The mayor and council agreed unanimously with Councilman Rick Scott's suggestion to direct the borough attorney to research freezing flood zone properties at their pre-revaluation values and proceed with the rest of the appraisals. Officials agreed to discuss those findings at their Feb. 4 meeting.

When asked by a resident what more they could be doing to reverse the revaluation, Neff told the crowd, "Your presence here tonight is the best thing you could have done.

"You've made your reaction known," the mayor said.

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Dentss Dunnagun February 03, 2013 at 07:55 PM
Any reductions in appraisals must be approved by the county ,just like any appeals must go thought the county .With that thought nobody wants to see anybody pay more they they should ,if someone loses 50% of the value of their home even seeing any reduction on their taxes is of little help for someone who could have sold that property for 1.5 million but now that same property only sells for 500K .seeing your taxes reduced from 22k to 15K is irrelevant when you just lost 1 million of value ...Hopefully the next person to build will raise the house so that can't happen again .Right now ,banks will not lend one penny on waterfront unless that home surpasses the hight requirement and then the buyer must come in with 40 to 50%.As for insurance you must carry the max ....so if anyone thinks this waterfront real estate will bounce back ,your wrong .And I'm not even discussing about the recession or economic times .Waterfront bubbles have burst and it will be many years before you see prices even close to last years .Towns that relied on the high taxes of waterfront will have to cut or raise taxes substantially for everybody ,who knows we may all be paying taxes like waterfront properties were .
Fred M February 04, 2013 at 12:58 PM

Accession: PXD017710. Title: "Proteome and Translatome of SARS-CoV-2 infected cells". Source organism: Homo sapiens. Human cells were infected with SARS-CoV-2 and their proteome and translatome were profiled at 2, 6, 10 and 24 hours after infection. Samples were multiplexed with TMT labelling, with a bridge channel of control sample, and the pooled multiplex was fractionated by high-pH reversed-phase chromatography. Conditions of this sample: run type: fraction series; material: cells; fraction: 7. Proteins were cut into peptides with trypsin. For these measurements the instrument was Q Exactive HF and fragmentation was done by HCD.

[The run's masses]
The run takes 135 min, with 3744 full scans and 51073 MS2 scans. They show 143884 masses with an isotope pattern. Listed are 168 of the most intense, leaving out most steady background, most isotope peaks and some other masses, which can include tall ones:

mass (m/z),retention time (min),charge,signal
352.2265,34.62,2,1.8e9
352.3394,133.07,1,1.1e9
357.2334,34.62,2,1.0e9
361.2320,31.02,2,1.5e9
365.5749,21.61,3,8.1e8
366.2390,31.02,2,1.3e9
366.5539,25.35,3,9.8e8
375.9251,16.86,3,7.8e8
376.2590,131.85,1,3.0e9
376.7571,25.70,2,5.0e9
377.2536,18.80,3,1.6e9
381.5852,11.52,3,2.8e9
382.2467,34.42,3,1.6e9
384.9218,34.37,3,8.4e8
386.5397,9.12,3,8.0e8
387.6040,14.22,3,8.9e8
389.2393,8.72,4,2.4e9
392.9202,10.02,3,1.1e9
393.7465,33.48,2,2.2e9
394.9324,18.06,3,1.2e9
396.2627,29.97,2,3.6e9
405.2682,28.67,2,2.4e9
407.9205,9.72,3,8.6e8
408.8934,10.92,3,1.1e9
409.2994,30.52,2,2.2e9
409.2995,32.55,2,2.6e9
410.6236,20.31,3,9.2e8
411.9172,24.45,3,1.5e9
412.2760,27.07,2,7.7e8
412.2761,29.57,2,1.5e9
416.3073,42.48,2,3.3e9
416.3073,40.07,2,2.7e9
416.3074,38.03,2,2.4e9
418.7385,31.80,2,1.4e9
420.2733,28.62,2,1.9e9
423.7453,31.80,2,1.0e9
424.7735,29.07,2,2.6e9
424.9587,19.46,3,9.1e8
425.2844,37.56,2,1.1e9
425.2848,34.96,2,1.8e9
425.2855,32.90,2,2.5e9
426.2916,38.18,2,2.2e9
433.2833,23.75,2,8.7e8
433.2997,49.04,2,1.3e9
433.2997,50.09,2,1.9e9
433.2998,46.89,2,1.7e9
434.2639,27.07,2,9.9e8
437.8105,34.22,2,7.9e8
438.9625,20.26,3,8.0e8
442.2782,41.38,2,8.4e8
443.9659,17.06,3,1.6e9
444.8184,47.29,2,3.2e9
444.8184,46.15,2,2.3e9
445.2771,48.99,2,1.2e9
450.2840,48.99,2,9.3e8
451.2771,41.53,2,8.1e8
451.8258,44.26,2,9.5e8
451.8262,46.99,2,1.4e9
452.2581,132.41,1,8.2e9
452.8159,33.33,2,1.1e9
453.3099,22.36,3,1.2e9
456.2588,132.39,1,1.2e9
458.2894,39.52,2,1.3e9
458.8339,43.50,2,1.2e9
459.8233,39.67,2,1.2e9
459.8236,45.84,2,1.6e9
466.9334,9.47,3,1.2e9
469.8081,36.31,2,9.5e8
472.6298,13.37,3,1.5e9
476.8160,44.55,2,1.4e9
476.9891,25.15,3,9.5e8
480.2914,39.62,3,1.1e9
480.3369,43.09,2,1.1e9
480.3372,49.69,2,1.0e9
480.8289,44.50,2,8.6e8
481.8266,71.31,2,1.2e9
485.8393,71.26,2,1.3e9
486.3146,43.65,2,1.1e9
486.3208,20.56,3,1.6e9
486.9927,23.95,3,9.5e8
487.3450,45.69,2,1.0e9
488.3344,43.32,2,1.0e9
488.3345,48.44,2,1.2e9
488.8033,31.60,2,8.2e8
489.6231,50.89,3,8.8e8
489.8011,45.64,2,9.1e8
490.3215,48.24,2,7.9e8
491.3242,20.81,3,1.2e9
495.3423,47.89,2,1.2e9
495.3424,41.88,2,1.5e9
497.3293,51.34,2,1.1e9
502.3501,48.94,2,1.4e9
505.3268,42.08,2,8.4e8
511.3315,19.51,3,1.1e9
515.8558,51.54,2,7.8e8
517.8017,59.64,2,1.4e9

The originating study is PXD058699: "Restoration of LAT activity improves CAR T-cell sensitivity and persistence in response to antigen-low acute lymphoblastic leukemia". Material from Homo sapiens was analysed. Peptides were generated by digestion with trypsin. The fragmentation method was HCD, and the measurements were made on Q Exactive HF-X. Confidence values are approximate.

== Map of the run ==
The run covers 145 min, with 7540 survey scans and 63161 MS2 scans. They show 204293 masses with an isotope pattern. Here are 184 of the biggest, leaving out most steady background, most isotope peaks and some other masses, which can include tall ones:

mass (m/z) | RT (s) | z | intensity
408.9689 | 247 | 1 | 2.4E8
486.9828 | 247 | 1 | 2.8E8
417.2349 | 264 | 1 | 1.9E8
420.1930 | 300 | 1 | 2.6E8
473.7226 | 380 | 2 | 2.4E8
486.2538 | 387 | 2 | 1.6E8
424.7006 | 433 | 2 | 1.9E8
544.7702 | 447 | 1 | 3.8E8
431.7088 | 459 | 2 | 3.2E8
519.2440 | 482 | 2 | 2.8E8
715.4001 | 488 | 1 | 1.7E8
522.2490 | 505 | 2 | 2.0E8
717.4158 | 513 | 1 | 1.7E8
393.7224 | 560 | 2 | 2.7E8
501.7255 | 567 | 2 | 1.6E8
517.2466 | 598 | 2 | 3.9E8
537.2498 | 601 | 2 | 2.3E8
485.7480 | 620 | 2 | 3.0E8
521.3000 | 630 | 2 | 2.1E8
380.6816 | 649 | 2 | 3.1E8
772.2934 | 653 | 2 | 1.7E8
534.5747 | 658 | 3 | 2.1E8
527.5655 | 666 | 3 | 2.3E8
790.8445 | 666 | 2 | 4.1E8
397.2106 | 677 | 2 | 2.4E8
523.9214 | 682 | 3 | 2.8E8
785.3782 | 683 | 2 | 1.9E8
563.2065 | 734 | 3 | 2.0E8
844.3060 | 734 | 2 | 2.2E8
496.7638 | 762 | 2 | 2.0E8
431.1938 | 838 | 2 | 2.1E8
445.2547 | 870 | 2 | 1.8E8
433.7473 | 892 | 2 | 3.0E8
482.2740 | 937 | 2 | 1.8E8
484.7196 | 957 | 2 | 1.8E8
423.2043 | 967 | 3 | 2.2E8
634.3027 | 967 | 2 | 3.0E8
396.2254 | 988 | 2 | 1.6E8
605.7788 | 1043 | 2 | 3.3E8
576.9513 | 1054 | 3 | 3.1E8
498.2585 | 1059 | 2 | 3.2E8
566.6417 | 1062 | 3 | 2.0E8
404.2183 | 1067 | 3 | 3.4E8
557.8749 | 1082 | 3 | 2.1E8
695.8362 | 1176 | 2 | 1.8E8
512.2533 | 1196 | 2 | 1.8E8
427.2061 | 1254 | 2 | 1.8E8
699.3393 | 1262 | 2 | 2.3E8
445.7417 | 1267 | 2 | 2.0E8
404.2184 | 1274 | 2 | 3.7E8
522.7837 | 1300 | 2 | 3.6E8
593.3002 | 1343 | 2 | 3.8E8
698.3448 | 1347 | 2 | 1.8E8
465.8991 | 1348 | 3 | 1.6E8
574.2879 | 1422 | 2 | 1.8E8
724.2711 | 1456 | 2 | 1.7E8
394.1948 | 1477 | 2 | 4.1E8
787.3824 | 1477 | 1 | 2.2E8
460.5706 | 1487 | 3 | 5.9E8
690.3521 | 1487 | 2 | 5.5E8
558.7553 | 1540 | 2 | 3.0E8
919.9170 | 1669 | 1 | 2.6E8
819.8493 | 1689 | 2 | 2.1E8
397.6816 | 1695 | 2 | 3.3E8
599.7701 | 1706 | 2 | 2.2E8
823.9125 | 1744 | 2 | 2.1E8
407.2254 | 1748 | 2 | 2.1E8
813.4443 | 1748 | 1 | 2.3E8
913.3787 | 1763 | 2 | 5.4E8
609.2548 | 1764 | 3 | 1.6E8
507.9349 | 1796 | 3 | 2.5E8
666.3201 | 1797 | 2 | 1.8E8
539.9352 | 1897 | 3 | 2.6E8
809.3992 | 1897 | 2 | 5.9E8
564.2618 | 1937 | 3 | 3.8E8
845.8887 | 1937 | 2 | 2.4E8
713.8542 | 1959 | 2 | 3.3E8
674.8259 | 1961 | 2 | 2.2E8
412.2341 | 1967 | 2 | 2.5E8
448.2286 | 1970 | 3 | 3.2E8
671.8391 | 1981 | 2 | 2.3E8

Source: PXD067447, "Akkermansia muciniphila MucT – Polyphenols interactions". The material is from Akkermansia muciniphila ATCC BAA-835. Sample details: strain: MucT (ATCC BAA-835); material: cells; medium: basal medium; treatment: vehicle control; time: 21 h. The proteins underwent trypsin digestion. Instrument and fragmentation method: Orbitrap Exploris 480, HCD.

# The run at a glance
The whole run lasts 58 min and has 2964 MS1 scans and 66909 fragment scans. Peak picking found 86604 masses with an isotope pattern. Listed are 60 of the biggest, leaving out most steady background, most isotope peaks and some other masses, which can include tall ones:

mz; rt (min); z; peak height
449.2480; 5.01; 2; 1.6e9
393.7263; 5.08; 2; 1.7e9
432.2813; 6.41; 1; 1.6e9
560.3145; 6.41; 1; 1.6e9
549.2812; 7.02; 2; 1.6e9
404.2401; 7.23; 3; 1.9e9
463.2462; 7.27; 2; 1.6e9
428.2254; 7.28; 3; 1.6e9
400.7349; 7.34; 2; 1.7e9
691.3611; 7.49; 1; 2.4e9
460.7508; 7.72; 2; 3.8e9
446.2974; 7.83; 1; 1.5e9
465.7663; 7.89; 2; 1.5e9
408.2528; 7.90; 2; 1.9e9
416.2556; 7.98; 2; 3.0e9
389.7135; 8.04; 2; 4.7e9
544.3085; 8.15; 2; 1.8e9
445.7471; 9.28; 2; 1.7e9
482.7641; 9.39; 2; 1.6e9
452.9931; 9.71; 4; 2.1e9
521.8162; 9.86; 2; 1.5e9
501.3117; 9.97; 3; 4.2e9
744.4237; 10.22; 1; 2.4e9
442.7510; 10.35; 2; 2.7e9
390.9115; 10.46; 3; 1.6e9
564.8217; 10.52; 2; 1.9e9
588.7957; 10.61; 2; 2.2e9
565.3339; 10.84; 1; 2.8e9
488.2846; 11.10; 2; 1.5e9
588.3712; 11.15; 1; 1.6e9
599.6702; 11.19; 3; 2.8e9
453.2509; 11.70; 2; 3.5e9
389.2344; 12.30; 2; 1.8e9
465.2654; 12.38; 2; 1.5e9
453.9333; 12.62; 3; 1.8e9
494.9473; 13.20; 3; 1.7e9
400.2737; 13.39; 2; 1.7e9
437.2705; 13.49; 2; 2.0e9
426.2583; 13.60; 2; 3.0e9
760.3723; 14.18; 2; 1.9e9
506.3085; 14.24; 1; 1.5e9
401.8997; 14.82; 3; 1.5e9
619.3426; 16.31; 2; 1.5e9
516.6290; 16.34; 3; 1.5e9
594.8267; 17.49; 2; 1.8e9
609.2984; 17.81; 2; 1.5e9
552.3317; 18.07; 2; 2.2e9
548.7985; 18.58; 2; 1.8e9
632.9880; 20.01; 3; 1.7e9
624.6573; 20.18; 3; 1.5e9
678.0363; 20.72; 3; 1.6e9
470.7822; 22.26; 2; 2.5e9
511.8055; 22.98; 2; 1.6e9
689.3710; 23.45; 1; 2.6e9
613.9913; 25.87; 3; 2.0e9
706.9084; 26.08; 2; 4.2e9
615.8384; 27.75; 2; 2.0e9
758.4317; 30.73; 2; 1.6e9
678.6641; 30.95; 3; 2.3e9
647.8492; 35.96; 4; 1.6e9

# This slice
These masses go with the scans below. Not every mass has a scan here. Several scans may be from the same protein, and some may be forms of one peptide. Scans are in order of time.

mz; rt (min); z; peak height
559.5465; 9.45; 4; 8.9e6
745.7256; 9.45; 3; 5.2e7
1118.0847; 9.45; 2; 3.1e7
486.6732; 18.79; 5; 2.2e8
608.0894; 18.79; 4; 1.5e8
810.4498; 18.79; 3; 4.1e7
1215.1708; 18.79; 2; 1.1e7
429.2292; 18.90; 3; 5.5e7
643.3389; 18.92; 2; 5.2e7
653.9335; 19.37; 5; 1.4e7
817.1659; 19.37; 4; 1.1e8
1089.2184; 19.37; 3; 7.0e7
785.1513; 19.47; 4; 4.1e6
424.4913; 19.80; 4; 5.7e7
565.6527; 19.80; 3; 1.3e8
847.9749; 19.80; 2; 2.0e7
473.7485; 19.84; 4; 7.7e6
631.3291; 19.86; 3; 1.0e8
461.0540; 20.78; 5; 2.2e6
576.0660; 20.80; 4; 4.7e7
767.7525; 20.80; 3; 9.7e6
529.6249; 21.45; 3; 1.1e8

Council needs to know your feelings.When nobody goes to council meetings , council will believe they are doing everything right and have residents blessings. I remember a few years ago a budget of , I think around 10 million dollars was past without one resident present at the meeting..Complaints here don't mean anything..Go and be heard.
dianne bollerman February 05, 2013 at 08:04 PM
I would like to point out at the meeting which I was at there were many homeowners there that DID NOT LIVE ON THE WATER including myself. The article makes it sound like people who are upset are only homeowners on the water or who had damage to to Sandy but that was not true at the meeting. There were many of us who just feel our property taxes are down right out of control. We need to reduce our Budget in this town.
dianne bollerman February 05, 2013 at 08:04 PM
I would like to point out at the meeting which I was at there were many homeowners there that DID NOT LIVE ON THE WATER including myself. The article makes it sound like people who are upset are only homeowners on the water or who had damage to to Sandy but that was not true at the meeting. There were many of us who just feel our property taxes are down right out of control. We need to reduce our Budget in this town.
Fred M February 10, 2013 at 01:36 PM
How will taxes be reduced? I don't see Boro Employees, Teachers Etc salaries going down..I don't see towns consolidating..When you hear the word consolidating, don't believe it for min..This just relaxes the public from being aggressive toward th council..That word came up more then Five years ago.